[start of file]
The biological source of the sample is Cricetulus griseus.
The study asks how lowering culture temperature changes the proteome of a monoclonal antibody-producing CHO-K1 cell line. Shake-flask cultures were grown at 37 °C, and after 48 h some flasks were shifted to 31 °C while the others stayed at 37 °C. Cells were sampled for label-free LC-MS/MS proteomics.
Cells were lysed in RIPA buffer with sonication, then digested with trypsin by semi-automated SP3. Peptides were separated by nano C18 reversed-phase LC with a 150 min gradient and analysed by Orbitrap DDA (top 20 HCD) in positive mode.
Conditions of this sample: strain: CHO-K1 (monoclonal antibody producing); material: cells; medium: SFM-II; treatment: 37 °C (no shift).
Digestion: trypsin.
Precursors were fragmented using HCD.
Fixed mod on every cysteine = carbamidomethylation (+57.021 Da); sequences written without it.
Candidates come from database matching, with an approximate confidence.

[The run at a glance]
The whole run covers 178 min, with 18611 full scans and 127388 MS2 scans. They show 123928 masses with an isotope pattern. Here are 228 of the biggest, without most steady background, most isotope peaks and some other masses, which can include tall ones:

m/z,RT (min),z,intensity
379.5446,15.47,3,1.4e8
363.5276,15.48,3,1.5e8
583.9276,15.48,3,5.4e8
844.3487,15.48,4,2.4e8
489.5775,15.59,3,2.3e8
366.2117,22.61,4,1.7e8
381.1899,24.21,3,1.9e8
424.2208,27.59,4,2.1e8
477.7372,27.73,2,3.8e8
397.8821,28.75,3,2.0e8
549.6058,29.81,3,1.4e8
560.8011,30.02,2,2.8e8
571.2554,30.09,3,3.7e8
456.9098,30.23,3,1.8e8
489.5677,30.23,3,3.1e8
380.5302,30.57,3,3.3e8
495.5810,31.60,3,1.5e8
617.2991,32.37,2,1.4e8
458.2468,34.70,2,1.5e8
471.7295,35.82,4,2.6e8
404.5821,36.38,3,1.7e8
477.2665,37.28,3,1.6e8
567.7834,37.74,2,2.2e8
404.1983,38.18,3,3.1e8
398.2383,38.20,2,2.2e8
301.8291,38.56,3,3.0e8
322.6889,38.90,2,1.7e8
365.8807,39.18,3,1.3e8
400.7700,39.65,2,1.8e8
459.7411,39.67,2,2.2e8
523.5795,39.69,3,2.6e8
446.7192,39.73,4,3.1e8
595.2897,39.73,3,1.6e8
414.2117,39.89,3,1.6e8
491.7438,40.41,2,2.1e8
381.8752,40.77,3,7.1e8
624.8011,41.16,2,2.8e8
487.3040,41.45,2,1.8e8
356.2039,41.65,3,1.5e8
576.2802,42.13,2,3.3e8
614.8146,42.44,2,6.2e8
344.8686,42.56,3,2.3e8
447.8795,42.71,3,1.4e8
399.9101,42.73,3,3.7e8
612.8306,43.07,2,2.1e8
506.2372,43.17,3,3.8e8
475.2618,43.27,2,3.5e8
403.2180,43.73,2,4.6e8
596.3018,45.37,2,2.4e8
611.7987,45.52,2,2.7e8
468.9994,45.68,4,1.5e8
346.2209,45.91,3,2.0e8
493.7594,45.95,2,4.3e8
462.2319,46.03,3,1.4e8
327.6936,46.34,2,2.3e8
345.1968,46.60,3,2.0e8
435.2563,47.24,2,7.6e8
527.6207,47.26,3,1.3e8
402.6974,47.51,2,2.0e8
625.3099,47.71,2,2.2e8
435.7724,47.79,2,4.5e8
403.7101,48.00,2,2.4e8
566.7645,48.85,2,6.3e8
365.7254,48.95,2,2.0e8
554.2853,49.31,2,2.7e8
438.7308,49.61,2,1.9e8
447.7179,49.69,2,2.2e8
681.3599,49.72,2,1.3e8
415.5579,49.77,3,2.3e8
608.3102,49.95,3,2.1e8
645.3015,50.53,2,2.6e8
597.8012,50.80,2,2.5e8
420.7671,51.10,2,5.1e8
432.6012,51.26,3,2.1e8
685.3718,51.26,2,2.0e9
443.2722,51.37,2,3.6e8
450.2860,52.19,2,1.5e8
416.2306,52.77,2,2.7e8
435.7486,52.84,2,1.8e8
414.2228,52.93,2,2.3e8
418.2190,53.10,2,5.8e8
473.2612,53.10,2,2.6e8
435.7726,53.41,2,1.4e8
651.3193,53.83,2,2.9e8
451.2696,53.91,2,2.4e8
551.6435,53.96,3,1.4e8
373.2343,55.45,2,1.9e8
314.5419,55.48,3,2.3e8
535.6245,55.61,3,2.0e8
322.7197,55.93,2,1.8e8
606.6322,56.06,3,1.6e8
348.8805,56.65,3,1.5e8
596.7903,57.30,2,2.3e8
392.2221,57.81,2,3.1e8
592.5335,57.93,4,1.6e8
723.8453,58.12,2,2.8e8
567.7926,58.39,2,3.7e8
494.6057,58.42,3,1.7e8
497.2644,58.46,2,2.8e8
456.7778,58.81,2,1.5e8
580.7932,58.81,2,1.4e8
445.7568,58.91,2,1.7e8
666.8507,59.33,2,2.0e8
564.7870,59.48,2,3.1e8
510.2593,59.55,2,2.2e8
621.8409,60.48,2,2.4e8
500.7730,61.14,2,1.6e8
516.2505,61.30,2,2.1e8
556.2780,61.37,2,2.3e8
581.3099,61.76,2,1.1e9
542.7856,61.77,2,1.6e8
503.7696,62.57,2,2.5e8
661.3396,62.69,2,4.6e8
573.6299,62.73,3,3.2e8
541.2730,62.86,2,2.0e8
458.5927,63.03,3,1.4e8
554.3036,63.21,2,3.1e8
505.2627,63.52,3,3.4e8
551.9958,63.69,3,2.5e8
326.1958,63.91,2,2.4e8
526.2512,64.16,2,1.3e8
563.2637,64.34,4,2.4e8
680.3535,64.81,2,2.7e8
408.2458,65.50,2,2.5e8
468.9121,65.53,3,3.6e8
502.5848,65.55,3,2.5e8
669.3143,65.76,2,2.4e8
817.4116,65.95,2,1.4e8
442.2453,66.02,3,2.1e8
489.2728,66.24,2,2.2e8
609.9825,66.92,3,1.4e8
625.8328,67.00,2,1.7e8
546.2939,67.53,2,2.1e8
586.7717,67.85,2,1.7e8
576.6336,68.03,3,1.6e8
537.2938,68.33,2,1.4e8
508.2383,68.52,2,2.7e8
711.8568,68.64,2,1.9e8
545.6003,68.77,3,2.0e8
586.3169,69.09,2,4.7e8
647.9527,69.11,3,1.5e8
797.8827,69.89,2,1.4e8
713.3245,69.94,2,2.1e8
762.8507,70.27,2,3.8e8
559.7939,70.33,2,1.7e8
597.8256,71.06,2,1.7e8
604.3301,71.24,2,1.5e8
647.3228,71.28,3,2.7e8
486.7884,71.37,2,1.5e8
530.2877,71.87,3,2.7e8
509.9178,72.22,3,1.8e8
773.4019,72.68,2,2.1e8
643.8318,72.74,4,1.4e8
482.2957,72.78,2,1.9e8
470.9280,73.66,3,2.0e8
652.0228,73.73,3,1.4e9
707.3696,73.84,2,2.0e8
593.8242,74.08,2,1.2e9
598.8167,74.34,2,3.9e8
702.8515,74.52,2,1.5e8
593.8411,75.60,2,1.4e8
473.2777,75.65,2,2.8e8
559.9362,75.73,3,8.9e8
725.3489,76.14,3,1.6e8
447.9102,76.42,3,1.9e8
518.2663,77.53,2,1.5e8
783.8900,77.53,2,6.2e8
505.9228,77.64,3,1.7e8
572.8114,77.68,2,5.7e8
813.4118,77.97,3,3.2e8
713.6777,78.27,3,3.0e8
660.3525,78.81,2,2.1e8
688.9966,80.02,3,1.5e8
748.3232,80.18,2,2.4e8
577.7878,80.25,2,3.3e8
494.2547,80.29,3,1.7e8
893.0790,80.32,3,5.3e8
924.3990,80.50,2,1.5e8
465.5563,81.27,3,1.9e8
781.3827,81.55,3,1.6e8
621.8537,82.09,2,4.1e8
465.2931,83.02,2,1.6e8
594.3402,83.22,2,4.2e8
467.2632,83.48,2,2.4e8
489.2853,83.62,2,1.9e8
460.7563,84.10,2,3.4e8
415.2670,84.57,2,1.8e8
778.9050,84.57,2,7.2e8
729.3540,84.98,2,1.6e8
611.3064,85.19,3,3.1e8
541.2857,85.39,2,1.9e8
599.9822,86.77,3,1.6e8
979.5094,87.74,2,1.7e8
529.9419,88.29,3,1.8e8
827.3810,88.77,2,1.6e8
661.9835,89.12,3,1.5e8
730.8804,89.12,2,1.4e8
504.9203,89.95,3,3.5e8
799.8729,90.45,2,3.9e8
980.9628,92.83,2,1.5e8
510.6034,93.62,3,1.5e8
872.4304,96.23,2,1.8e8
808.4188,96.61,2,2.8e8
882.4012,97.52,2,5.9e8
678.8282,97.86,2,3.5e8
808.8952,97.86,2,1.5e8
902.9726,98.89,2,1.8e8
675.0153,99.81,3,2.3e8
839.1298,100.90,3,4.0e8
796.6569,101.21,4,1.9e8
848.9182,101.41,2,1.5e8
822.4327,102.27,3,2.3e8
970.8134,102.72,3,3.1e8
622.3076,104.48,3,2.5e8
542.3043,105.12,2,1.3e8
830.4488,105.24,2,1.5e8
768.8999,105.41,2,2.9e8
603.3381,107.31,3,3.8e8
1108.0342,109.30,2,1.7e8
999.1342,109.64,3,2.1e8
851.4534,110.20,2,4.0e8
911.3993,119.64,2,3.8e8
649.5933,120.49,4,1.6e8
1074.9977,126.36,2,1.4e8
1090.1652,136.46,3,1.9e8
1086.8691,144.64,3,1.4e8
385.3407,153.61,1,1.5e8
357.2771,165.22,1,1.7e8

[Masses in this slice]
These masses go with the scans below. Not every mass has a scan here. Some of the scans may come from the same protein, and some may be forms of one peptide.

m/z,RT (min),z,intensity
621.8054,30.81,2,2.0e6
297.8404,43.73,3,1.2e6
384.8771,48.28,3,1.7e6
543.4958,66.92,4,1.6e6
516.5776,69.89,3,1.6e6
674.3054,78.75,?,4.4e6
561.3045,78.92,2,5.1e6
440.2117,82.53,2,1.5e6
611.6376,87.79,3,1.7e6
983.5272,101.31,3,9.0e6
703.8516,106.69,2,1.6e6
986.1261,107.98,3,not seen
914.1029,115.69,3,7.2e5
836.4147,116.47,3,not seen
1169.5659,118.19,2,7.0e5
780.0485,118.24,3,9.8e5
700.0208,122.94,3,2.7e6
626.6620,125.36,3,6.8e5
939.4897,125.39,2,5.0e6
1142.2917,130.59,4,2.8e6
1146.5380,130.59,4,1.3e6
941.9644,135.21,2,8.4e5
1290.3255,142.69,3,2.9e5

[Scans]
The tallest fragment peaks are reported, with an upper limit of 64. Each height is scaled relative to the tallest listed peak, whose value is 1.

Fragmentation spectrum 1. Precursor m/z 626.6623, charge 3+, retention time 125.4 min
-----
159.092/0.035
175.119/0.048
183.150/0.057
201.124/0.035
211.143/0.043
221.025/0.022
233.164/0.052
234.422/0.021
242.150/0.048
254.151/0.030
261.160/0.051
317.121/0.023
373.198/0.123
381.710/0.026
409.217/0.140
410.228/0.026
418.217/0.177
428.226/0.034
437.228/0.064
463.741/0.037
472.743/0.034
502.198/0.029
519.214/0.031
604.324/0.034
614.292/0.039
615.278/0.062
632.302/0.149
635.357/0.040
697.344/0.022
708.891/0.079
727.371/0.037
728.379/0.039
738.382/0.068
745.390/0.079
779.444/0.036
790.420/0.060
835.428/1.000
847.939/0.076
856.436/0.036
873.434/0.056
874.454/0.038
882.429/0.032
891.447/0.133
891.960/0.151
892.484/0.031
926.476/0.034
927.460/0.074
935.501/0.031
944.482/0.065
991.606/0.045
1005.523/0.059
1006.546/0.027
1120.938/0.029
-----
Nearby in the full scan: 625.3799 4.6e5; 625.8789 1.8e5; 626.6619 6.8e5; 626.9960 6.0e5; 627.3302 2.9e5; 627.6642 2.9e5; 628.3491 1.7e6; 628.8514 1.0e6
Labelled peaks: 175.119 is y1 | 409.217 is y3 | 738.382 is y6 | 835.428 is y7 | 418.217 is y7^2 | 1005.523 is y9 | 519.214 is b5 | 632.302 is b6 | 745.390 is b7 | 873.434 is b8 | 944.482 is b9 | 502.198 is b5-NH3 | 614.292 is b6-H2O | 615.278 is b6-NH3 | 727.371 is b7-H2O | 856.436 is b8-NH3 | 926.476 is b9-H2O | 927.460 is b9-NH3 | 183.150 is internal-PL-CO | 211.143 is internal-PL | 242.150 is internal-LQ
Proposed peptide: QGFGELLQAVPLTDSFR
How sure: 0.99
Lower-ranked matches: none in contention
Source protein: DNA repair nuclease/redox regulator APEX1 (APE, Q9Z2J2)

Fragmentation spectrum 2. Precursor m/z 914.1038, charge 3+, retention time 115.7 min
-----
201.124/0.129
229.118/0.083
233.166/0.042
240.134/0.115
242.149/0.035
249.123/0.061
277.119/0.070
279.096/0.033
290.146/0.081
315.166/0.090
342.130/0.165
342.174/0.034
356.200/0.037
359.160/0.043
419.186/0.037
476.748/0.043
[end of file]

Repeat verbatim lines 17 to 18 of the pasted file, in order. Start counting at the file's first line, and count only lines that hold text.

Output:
366.2117,22.61,4,1.7e8
381.1899,24.21,3,1.9e8